By: Patrick L. Smith
Scott Armstrong and Trent Correy, animation program graduates and Disney employees, followed different paths to get into animation.
But that hasn’t stopped them from taking similar career trajectories.
“I was always good in art class and I always had good art teachers who pushed me in that direction,” said Armstrong. “Animation is kind of like a field that an artist can do, and it’s practical.”
Correy, on the other hand, viewed it as more of a program of convenience at first.
“I was coming here to play volleyball, anyways, for the varsity team,” he said. “Animation just seemed like it would be kind of easy, to be honest.”
Someone forgot to tell members of the industry that it was supposed to be easy, though.
Years of dedication led them to working on a feature film with one of the world’s largest and best-known studios, but neither former student had an easy time.
“It took us many years after graduation, almost three or four years, of working in the field and constantly working on personal projects to break through to futures,” said Correy. “It was a struggle and an uphill climb all the way.”
Years of working in Ottawa, moving across the country to wherever the next job was and determination towards improving their craft finally paid off.
Correy, now an apprentice animator at Disney, and Armstrong, now a layout apprentice, were both selected to participate in an apprenticeship in October 2012.
The highly-competitive position at Disney, which saw over 1,200 animation applicants and a fair amount of layout applicants, gave the graduates a launching pad.
“I think we both recognize the training program at Disney was the best way to get into the studio because you get personally mentored,” said Correy. “It’s a nice way to ease in; you’re not just thrown into the deep end.”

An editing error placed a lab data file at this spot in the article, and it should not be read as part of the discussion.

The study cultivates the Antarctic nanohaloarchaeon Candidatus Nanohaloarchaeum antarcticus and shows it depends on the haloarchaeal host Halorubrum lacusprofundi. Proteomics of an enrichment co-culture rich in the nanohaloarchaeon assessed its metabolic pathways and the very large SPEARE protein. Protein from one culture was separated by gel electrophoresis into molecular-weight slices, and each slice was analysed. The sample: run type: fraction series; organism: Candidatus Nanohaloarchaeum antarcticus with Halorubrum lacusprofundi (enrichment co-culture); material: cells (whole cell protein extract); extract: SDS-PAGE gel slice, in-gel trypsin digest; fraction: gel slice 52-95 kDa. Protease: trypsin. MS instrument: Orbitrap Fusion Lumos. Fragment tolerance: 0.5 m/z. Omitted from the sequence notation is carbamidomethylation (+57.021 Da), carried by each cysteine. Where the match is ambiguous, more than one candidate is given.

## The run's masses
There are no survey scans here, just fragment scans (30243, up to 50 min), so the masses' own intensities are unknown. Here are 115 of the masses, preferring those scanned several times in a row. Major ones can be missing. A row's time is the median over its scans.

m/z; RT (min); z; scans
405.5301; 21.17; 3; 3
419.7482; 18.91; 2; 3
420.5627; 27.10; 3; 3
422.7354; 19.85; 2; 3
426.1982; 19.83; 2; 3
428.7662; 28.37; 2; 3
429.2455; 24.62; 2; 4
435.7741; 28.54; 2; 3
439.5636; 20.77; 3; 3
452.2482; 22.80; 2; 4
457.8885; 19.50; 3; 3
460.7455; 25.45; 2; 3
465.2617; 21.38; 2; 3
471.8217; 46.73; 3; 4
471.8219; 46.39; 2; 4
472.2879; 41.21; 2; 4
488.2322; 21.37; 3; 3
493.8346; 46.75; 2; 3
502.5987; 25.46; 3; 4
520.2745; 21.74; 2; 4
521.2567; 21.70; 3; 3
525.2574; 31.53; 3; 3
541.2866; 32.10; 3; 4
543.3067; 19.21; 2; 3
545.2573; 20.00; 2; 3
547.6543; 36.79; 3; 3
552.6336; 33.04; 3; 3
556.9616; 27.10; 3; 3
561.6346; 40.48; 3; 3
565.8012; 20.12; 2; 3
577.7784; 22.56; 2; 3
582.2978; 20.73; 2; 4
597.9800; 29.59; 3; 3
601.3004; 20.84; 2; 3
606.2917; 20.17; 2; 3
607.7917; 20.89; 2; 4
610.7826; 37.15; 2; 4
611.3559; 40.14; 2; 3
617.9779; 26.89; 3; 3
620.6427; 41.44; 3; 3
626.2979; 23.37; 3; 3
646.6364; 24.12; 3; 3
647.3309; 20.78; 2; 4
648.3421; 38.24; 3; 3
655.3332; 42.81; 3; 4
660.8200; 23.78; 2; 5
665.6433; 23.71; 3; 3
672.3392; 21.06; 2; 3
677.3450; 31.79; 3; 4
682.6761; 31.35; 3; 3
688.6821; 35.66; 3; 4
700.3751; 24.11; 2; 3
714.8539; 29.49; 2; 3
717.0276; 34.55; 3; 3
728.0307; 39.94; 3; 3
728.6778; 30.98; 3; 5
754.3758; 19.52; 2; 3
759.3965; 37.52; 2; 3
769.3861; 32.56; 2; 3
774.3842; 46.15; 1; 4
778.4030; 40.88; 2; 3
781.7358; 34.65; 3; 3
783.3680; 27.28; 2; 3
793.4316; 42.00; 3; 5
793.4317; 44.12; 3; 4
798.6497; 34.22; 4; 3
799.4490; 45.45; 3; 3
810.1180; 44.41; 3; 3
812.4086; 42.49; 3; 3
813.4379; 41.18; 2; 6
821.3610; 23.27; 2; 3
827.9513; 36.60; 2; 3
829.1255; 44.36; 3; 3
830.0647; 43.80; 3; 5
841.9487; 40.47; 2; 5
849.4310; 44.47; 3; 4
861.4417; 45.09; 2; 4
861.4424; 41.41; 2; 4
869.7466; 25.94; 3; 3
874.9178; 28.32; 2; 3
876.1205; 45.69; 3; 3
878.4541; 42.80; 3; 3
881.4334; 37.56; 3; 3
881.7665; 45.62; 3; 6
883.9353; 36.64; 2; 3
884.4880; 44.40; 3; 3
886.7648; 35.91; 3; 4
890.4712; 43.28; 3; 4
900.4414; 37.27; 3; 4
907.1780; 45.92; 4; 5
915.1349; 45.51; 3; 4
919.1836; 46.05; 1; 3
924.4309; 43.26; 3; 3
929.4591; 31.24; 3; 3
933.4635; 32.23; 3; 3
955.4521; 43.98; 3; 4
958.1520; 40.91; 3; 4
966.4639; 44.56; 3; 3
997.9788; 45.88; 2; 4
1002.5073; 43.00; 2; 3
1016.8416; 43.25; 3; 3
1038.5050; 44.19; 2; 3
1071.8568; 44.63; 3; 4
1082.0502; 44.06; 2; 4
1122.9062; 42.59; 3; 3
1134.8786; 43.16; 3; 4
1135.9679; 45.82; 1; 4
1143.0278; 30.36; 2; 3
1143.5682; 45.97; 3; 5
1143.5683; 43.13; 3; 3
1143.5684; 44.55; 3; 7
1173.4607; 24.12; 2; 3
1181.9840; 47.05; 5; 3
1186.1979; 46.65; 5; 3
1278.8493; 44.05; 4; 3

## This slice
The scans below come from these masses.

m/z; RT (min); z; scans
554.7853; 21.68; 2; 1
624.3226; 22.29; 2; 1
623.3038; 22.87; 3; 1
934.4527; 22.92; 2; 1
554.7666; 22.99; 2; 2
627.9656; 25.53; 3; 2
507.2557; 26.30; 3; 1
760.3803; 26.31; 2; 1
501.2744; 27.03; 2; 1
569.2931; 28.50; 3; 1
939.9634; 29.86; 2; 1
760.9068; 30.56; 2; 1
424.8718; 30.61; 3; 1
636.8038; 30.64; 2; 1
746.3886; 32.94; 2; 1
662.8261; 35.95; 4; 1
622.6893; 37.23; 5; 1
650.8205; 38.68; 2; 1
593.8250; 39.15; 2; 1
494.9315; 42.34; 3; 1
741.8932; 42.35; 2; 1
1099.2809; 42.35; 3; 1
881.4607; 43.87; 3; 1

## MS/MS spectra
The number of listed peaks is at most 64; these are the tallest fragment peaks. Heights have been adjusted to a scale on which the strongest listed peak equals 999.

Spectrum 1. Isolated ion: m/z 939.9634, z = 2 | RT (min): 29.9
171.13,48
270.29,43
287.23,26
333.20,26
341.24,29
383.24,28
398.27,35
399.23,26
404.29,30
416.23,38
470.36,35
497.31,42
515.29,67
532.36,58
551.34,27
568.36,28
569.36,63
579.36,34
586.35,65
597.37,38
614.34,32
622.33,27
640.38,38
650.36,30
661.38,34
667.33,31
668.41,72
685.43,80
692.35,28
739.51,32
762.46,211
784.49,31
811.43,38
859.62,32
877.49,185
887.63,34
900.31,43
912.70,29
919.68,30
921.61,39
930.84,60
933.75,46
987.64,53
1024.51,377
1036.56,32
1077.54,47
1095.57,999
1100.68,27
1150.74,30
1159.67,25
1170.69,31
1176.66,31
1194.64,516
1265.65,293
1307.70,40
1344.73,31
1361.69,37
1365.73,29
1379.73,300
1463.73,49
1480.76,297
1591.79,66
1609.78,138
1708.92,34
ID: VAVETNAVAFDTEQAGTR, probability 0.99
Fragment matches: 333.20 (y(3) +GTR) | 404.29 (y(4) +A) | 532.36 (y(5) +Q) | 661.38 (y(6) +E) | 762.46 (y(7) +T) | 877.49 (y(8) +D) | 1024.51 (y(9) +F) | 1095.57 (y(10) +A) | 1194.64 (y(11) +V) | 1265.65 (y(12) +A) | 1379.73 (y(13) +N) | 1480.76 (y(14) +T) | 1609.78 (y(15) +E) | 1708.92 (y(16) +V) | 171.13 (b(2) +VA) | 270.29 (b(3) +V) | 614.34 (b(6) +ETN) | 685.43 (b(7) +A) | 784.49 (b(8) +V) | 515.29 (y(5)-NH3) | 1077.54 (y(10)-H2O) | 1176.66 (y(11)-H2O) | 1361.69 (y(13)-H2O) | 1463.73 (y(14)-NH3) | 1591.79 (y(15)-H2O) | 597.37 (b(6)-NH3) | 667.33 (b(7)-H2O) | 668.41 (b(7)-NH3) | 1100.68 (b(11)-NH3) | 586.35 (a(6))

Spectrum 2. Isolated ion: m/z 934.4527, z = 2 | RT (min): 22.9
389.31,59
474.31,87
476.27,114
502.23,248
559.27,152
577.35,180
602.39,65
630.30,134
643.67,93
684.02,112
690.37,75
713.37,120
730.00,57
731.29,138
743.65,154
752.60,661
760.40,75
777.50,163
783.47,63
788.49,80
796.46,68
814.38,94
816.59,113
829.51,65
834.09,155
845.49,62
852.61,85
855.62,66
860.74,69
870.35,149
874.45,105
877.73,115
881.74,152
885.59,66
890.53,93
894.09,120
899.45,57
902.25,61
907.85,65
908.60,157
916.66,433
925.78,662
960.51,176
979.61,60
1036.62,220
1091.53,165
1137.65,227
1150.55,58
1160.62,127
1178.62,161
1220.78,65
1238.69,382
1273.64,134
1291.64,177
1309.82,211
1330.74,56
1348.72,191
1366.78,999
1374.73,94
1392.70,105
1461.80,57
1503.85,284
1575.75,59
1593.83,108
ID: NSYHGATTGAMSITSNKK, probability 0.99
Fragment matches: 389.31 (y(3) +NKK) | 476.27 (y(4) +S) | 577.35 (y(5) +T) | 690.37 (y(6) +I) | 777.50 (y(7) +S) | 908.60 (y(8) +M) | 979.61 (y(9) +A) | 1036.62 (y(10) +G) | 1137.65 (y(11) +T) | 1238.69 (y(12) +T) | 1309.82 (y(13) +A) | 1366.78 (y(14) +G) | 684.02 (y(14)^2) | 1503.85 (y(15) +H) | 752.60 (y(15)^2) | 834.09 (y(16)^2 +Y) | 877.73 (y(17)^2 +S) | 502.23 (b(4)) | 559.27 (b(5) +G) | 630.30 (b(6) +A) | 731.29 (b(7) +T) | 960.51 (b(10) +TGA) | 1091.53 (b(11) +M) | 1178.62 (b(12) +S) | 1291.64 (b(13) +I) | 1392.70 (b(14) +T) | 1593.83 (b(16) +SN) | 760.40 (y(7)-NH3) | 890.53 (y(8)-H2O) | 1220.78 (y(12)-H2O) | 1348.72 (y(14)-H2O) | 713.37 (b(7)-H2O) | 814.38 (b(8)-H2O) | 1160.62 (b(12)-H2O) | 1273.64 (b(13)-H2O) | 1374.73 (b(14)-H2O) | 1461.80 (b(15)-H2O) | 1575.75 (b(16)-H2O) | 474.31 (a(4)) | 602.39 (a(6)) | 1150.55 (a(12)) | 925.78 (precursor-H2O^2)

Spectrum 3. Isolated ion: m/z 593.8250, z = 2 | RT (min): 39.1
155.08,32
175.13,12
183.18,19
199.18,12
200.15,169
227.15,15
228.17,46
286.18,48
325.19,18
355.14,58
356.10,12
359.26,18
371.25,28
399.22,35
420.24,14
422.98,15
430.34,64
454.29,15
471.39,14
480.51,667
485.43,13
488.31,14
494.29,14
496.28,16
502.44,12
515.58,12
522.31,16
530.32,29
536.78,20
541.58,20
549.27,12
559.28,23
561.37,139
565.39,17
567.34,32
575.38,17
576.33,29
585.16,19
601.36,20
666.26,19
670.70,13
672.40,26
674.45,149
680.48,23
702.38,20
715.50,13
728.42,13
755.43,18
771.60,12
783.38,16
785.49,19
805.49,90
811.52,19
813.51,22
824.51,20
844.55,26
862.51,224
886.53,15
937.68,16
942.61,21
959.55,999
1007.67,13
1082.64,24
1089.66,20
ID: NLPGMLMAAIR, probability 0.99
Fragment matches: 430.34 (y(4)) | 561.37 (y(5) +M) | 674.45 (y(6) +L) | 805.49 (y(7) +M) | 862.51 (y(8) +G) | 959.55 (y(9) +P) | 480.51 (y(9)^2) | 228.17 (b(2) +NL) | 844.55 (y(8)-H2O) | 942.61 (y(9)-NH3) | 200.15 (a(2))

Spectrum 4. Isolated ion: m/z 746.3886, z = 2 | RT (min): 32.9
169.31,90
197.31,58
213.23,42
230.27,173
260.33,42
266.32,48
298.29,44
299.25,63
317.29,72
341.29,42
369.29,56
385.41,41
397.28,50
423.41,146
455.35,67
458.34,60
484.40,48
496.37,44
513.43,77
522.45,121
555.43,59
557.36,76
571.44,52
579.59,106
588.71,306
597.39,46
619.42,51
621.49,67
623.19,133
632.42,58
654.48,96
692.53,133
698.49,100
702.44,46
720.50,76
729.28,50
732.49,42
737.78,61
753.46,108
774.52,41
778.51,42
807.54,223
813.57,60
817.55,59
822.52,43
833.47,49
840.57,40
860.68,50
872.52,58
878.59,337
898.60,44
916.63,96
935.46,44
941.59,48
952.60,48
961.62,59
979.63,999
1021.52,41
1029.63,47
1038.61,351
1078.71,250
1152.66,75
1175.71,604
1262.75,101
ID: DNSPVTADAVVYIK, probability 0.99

For Armstrong and Correy, who work in Burbank, Calif., moving to the United States was an unexpected flurry of insurance, work visas and moving woes.
Since then, though, the two have been involved in movie animation, with their latest work being released on Nov. 27.
Frozen, a feature film starring Kristen Bell and Idina Menzel, is Disney’s newest 3D-animated movie.
Despite a self-admitted bias, Correy believes the film could be remembered as a Disney classic in the same vein as The Little Mermaid and Beauty and the Beast.
“Disney’s latest efforts – Tangled and Wreck-It Ralph – have that Disney charm and I think Disney’s in a renaissance right now,” he said. “I really think that Frozen will hold up as a great film.”
Hard work is what has gotten the two graduates where they are but, according to Armstrong, that’s only half of the equation for success.
“The networking skill is so important,” he said. “Getting to know these people . . . on a face-to-face basis is so important.”
“I think that’s probably one of the big reasons that I finally got in (to Disney),” he added.
Walt Disney is quoted as saying: “If you can dream it, you can do it.”
This sentiment rang strongly with the Algonquin alumni.
“It’s just about determination,” said Armstrong. “Do you want that job? Do you want to work on those projects? How determined are you to work that hard and go that far? To me, it’s more than just having the passion and having the work ethic. It’s really just setting that goal and working for it.”
And work, they did.